Alisa Thea is barely scraping by as a landscaper in small-town Bar Harbor. She can’t touch people with her bare skin without seeing their deaths and passing out, which limits her job and friendship opportunities. It also doesn’t give much of a possibility for a love life, nor does her overbearing stepfather, the town’s sheriff. Then along comes an opportunity at a local campground where she thinks her need for a home and job are finally solved . . .

But the campground and its quirky residents have secrets of their own: the upper level is full of paranormals. And when some horrifying murders hit the campground—along with a potential boyfriend from her past who may be involved—Alisa starts to wonder if living in a campground of paranormals will end up in her own death.

Join New York Times and internationally best[selling author Carrie Jones in the first book of the Alisa Thea Series as it combines the excitement of a thriller with the first-hand immediacy and quirky heroines that Jones is known for.

It’s fun. It’s weird. It’s kind of like Charlaine Harris, but a little bit more achy and weird.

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Almost Dead Series – Meet Alissa Thea, a sexy skunk, a haunted campground and a lot of quirky


If you checked out this post, you’ve spent some time figuring out your character’s flaws, and now it’s time to actually use those flaws to make a better novel.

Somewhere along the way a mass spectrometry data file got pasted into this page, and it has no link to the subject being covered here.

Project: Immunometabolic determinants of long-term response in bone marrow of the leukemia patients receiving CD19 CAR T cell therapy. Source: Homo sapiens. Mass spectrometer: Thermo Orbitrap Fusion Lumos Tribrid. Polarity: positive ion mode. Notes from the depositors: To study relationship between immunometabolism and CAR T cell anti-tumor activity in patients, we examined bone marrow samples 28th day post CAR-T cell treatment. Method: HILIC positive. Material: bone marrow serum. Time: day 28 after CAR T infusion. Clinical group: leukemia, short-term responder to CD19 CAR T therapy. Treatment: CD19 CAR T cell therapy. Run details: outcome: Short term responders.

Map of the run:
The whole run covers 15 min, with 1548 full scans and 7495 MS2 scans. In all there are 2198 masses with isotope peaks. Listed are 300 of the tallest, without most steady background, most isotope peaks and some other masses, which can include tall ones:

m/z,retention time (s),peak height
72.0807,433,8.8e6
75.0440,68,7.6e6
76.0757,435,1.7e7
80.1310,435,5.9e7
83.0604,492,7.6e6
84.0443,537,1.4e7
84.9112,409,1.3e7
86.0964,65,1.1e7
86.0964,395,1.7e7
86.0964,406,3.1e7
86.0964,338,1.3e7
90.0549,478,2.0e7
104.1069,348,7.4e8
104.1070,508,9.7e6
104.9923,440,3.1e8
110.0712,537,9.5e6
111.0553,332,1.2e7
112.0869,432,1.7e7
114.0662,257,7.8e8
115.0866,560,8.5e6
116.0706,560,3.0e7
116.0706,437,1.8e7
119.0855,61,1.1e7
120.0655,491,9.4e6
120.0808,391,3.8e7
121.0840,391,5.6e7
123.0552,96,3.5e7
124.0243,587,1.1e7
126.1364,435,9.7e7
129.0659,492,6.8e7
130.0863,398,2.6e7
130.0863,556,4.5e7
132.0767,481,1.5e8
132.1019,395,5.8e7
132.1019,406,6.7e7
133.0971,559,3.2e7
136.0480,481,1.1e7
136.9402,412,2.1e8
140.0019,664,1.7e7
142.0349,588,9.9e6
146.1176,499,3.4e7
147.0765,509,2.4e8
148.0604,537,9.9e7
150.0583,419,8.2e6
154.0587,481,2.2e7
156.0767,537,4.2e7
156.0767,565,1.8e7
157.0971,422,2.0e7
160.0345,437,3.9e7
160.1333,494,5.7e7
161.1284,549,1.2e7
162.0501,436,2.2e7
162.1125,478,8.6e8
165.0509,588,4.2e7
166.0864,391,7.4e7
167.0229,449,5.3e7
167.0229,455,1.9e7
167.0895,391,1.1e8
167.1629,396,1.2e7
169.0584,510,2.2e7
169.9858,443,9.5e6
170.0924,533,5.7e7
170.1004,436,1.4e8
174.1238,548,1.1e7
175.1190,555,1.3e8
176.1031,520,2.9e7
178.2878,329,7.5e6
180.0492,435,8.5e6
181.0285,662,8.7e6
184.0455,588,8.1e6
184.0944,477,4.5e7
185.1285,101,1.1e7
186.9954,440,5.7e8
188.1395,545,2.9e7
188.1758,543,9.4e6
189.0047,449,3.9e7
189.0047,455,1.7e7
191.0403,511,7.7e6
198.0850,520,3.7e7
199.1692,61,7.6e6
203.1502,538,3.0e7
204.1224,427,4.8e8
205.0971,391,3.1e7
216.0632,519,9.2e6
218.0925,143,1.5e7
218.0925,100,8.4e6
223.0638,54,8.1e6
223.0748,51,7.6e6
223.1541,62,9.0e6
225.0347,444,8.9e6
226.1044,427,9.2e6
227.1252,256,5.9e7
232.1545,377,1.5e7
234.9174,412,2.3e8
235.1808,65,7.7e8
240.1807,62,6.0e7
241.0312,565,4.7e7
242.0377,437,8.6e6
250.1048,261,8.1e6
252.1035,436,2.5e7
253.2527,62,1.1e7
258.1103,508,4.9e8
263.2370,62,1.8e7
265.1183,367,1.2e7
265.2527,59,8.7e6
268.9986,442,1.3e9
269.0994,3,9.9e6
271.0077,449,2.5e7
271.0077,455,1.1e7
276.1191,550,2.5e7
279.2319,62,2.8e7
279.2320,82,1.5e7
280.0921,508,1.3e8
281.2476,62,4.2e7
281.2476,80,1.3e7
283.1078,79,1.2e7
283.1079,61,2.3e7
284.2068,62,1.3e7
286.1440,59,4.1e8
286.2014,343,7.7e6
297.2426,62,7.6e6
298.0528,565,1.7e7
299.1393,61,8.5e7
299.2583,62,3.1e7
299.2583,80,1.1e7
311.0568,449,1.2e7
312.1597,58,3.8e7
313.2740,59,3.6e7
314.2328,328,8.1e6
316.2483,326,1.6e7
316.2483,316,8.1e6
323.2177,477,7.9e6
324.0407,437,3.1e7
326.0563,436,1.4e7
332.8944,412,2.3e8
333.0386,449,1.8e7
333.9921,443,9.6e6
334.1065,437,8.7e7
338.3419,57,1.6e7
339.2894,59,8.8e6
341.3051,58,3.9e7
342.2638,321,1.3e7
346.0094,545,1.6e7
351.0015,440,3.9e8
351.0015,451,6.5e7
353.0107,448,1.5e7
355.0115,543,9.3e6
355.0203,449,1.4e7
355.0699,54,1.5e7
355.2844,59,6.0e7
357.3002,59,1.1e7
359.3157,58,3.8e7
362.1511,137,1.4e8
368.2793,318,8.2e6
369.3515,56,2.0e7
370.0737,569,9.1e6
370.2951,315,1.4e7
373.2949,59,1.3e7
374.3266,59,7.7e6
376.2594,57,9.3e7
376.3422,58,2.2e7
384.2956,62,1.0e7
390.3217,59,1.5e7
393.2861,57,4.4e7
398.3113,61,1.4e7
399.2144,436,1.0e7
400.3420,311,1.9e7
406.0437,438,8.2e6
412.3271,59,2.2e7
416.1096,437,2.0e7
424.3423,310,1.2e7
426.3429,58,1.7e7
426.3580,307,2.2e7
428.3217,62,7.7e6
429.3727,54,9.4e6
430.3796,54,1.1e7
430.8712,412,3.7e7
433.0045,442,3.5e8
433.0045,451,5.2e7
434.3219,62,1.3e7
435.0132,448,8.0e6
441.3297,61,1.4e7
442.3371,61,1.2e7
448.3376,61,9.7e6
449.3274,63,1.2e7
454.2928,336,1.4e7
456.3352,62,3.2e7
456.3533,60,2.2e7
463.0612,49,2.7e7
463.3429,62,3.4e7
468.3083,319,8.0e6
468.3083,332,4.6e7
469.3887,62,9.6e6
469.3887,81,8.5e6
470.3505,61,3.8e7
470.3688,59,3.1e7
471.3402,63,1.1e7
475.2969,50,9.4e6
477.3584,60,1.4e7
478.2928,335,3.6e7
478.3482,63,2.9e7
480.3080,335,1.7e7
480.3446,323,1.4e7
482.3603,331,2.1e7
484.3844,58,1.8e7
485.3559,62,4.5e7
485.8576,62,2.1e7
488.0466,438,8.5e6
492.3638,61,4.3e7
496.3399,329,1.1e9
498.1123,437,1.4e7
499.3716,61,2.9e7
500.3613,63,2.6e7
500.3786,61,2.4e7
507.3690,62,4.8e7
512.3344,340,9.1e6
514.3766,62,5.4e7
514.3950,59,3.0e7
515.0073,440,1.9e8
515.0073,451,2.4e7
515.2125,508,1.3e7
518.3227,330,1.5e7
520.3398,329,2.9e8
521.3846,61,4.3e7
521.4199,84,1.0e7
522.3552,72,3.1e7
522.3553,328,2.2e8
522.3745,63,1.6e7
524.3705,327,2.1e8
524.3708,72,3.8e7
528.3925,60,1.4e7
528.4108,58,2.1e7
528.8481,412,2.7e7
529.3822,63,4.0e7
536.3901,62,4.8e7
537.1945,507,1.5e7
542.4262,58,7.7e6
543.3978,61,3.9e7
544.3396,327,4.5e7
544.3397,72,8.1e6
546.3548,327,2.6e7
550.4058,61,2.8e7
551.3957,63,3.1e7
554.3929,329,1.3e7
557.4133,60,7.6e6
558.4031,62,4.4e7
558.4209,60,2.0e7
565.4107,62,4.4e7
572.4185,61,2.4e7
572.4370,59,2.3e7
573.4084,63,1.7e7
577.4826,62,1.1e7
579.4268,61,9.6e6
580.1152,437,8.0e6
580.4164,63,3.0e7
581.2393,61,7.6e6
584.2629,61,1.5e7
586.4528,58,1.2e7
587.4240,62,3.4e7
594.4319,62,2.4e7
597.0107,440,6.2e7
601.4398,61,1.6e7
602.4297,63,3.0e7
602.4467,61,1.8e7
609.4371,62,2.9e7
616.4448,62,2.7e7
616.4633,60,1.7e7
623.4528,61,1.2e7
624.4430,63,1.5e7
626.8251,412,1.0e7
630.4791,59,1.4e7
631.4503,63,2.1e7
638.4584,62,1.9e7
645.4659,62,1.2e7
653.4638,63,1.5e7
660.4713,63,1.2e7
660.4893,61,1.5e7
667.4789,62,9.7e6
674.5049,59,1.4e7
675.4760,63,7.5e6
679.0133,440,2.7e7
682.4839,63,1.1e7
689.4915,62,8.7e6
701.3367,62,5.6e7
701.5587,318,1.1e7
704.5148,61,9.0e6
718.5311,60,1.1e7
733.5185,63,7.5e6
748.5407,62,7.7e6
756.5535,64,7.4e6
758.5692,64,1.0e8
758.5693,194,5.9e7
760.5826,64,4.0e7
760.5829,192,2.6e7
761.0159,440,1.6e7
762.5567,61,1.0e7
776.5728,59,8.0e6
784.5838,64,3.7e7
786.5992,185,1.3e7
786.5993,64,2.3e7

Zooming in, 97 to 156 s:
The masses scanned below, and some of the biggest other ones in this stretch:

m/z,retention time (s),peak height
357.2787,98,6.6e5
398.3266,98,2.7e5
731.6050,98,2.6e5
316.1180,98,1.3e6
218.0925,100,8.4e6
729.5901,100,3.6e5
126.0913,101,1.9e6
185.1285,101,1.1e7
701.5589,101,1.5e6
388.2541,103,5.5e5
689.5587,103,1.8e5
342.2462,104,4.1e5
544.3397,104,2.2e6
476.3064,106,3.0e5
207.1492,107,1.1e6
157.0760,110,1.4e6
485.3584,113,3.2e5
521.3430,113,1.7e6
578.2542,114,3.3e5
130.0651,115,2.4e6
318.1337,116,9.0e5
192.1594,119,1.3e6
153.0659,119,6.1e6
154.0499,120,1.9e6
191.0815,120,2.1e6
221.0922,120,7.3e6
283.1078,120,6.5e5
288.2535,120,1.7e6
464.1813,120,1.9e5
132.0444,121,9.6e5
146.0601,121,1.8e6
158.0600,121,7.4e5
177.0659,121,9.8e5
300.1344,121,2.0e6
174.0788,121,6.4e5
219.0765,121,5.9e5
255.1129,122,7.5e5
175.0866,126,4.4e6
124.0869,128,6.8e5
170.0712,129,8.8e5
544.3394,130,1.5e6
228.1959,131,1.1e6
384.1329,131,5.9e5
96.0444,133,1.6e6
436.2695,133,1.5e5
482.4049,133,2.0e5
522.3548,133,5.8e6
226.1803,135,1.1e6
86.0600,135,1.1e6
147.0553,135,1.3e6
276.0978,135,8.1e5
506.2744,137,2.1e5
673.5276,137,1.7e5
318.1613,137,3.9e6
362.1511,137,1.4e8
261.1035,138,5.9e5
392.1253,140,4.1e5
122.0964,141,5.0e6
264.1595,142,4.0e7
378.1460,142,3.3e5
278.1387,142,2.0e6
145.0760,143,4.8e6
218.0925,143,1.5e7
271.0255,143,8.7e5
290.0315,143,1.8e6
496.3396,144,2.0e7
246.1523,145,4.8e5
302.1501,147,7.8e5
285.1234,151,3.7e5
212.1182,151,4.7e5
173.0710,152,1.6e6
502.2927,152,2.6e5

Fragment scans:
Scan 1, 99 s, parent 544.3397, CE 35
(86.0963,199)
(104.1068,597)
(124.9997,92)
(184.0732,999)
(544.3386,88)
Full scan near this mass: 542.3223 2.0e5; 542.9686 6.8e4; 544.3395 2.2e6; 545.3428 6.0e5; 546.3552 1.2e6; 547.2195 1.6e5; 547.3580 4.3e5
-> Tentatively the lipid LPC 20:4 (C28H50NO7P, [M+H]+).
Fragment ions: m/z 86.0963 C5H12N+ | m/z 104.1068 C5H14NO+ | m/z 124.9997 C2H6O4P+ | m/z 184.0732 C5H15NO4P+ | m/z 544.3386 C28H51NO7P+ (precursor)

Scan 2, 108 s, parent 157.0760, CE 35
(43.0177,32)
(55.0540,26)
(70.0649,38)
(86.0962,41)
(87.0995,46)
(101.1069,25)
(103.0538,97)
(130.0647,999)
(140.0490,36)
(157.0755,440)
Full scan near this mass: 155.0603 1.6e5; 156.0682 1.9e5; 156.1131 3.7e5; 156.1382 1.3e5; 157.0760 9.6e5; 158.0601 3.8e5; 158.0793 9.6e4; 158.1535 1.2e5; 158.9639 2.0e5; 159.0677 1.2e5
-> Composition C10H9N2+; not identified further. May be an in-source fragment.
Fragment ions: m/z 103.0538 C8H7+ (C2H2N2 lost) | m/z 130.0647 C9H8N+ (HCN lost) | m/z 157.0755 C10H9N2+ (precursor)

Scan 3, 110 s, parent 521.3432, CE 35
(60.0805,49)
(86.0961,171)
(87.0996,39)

And the first thing you need to do is let the reader know about that character’s flaws and where it came from.


You want to show the reader why the character is the way they are.

Can you blame their childhood? Or something terrible? A lot of times our negative scripts in our brains or something horrible happening to us characters creates that flaw that is currently keeping us from having a nice, happy story.

Can you blame conditioning? Not the kind of conditioning you do for being fit, but the kind of conditioning that teachers, parents, the robots, the authority figures put you through. Is the flaw or negative belief system inherited via education or example?

Is it just your character’s brain? Sometimes our characters are not the smartest tools in the shed and they have big lies that motivate them or big flaws in their thinking or their logic because they make wrong assumptions because of things that they’ve experienced or seen in the past.


You want your character’s flaw to flow well with the character. Most of us don’t know that we have flaws and we might ignore it (and bristle when someone brings it up) or think it’s actually a strength. A Slytherin doesn’t think cheating on a test is a bad thing. They think it’s being cunning or ambitious. A Carrie Jones doesn’t think being self-deprecating is annoying. She thinks it’s being authentic.


A lot of times you have one specific flaw destined and planned out for your character, but then they go and add more. That’s good. Most of us have more than one flaw.